“If she herself had had any picture of the future, it had been of a society of animals set free from hunger and the whip, all equal, each working according to his capacity, the strong protecting the weak, as she had protected the lost brood of ducklings with her foreleg on the night of Major’s speech.

She knew that, even as things were, they were far better off than they had been in the days of Jones AAP , and that before all else it was needful to prevent the return of the human beings NDA .

Whatever happened she would remain faithful, work hard, carry out the orders that were given to her, and accept the leadership of Napoleon  Sonia Gandhi.

But still, it was not for this that she and all the other animals had hoped and toiled.”


“For the time being, certainly, it had been found necessary to make a readjustment of rations (Squealer Chidambaram always spoke of it as a “readjustment,” never as a “reduction”), but in comparison with the old days the improvement was enormous.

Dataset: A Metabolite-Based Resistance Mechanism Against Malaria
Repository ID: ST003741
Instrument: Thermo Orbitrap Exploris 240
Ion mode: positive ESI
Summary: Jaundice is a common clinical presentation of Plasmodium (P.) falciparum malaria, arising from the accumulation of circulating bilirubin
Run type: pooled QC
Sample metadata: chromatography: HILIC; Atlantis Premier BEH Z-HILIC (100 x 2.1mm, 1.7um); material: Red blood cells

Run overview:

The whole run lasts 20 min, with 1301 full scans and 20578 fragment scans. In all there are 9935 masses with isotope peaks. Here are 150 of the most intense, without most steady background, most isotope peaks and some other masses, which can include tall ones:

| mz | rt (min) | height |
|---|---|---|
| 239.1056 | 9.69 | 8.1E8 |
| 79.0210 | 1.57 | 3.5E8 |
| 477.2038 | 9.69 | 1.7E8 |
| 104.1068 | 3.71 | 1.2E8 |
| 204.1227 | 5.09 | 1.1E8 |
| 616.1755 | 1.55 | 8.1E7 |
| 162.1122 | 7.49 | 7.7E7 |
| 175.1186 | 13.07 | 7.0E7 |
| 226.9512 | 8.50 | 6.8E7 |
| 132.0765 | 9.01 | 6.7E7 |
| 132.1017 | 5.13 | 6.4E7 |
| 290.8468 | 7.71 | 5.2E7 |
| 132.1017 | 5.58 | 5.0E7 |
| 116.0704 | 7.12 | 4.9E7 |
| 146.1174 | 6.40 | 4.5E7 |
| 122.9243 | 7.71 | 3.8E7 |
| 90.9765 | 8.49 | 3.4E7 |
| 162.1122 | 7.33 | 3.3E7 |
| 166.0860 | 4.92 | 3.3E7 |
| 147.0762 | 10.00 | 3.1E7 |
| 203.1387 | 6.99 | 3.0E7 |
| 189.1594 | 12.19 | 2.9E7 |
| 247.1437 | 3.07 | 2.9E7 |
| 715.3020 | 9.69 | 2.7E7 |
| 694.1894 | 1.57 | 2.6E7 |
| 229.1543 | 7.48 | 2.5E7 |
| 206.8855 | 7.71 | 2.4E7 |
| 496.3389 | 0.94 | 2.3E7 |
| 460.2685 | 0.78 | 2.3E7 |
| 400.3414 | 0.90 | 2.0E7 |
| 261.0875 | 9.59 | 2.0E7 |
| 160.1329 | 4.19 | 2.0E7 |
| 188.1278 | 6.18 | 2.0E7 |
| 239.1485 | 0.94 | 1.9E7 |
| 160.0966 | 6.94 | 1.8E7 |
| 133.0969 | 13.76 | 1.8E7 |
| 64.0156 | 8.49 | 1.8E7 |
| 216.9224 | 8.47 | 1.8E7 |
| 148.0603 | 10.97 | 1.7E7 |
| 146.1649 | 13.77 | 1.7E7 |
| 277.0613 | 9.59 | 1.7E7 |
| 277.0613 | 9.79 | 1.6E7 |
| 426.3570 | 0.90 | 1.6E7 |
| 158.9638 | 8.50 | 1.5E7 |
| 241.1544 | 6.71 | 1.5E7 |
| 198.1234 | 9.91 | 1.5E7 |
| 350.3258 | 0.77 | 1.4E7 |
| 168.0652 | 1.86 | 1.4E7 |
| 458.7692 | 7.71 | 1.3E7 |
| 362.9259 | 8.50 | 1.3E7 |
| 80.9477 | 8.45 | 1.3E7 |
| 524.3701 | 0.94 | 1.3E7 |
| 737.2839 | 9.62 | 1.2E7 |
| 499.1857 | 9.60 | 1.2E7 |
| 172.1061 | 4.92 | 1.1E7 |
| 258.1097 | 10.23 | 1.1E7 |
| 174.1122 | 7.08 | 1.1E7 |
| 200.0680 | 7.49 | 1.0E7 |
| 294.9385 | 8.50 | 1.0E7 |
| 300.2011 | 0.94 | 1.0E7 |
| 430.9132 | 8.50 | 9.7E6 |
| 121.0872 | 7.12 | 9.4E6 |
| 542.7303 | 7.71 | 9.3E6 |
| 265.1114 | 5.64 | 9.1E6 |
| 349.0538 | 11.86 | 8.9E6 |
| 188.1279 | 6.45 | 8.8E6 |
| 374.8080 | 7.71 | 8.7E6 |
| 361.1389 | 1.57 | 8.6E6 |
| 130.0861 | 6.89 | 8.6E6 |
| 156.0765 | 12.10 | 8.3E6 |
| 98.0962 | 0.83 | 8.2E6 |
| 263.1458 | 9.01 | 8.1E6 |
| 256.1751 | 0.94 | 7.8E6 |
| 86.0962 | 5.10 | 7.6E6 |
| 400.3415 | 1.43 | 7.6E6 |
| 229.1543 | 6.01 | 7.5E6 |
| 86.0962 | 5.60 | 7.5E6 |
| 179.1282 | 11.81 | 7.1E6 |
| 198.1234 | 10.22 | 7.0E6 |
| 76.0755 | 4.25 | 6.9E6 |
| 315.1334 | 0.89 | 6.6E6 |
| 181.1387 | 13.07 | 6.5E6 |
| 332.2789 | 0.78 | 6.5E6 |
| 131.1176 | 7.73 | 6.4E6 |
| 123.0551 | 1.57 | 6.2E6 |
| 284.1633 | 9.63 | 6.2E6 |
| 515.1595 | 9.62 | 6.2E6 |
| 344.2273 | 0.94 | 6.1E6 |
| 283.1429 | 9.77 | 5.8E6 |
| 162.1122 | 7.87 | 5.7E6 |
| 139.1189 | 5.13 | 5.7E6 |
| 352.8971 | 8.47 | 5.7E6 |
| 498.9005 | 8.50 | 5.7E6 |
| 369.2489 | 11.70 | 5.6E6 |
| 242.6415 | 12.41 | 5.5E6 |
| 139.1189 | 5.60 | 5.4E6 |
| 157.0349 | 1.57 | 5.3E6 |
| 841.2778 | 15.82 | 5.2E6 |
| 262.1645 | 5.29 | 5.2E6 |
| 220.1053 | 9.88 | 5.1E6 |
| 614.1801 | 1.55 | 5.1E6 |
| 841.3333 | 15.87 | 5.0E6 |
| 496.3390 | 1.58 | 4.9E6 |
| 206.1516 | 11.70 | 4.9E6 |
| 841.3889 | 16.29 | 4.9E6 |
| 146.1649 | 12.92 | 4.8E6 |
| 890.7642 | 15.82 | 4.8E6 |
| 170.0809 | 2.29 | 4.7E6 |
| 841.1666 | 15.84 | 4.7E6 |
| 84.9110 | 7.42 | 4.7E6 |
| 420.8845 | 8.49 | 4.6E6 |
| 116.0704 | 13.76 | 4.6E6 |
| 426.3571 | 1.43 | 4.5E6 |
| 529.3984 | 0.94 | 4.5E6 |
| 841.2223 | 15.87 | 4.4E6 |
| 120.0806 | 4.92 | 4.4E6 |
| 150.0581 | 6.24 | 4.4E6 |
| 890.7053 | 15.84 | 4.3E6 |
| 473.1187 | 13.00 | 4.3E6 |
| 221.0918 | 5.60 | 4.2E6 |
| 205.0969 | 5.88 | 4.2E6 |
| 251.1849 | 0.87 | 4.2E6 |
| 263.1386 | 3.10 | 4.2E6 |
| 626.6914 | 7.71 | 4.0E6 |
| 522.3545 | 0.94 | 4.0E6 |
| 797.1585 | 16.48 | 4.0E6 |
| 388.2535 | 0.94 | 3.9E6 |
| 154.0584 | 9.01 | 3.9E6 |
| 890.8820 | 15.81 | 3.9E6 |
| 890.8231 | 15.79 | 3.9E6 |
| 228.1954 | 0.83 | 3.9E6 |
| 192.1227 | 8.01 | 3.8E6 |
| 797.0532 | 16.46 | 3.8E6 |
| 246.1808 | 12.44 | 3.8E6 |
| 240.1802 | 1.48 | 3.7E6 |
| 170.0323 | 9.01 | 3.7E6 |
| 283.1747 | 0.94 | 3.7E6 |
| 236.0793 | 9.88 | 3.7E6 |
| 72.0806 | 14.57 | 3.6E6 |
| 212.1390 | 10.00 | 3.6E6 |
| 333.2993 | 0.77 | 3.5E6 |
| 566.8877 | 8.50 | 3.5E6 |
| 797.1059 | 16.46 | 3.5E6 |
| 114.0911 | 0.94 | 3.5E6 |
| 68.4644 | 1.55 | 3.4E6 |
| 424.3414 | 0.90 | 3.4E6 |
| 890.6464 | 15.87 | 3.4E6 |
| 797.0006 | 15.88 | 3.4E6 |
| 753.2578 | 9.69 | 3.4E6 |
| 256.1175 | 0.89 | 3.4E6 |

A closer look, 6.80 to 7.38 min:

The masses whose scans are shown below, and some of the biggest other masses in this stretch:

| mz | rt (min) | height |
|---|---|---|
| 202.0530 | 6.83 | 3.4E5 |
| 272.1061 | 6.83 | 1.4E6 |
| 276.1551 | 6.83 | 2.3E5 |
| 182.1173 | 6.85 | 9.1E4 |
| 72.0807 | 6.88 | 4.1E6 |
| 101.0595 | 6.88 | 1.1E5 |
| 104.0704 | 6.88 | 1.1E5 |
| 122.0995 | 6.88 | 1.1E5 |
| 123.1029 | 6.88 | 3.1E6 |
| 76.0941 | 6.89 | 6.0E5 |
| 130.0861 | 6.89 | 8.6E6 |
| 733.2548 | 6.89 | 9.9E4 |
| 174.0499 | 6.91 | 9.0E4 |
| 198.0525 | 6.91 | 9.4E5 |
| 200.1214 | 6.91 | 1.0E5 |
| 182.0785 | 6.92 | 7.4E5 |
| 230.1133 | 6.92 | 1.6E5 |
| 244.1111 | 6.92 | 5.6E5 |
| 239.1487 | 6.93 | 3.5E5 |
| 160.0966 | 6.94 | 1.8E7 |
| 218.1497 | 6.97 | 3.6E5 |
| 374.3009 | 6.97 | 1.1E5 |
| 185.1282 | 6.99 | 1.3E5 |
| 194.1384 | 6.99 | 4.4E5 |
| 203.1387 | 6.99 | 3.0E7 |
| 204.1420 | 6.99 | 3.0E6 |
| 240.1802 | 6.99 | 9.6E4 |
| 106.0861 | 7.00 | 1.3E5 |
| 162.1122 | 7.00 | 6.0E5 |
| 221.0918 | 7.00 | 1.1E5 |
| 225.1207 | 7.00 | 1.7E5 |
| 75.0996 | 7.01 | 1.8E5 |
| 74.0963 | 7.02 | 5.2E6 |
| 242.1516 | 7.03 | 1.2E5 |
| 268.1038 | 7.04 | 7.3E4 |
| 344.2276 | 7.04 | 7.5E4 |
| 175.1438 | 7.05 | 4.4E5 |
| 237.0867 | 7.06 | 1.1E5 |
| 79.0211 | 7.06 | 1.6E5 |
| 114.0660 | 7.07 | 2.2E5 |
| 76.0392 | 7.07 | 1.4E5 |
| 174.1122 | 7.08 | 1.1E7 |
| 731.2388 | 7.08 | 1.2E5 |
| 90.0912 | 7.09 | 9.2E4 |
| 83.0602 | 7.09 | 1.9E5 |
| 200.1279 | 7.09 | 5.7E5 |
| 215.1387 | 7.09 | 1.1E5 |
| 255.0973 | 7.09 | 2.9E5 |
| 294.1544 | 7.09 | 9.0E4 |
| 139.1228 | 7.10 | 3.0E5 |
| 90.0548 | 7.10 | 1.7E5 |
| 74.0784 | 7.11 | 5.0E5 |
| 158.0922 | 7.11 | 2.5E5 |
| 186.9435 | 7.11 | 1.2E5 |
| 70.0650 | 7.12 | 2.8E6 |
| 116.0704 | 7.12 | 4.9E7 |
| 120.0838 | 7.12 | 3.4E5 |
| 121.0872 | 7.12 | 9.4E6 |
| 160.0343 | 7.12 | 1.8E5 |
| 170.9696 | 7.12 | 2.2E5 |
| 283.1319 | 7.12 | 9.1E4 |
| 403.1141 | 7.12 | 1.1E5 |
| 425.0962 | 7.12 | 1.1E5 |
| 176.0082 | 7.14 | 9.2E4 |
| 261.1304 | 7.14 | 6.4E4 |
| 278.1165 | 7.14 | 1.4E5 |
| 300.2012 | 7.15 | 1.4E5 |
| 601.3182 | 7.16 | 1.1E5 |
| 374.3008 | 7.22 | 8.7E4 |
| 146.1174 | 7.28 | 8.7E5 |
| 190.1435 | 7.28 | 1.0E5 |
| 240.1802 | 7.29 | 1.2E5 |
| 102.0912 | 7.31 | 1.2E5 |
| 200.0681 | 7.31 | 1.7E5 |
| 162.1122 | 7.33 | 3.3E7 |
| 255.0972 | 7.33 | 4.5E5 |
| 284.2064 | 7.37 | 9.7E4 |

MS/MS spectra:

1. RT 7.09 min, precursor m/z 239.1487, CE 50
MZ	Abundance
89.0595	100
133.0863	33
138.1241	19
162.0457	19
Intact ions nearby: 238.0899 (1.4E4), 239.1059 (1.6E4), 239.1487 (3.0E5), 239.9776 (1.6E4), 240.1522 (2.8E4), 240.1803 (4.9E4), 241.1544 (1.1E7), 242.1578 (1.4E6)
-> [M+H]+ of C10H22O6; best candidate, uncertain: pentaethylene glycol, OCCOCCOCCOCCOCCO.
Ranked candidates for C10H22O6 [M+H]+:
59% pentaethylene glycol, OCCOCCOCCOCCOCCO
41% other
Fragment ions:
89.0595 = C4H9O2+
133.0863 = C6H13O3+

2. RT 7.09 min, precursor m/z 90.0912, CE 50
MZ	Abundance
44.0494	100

Reading out the figures in a shrill, rapid voice, he proved to them in detail that they had more oats, more hay, more turnips than they had had in NDA’s days, that they worked shorter hours, that their drinking water was of better quality, that they lived longer, that a larger proportion of their young ones survived infancy, and that they had more straw in their stalls and suffered less from fleas.

The animals believed every word of it.

They knew that life nowadays was harsh and bare, that they were often hungry and often cold, and that they were usually working when they were not asleep. But doubtless it had been worse in the old days. They were glad to believe so.”

Needless to say, this can go on. Will stop now. Read the book, draw the rest of the parallels yourself. It will be worth your while.







7 thoughts on “The Animal Farm of the UPA

  1. It’s a brilliant book. So poignant. I will never forget Boxer’s fate. Orwell was a bit harsh on Boxer… in his fury against totalitarianism, he forgot to make room in his worldview for virtues in the face of adverse circumstances / evil.

    Enjoyed the analogies. But fail to see how AAP fits in. Maybe my memory of Animal Farm is rusty.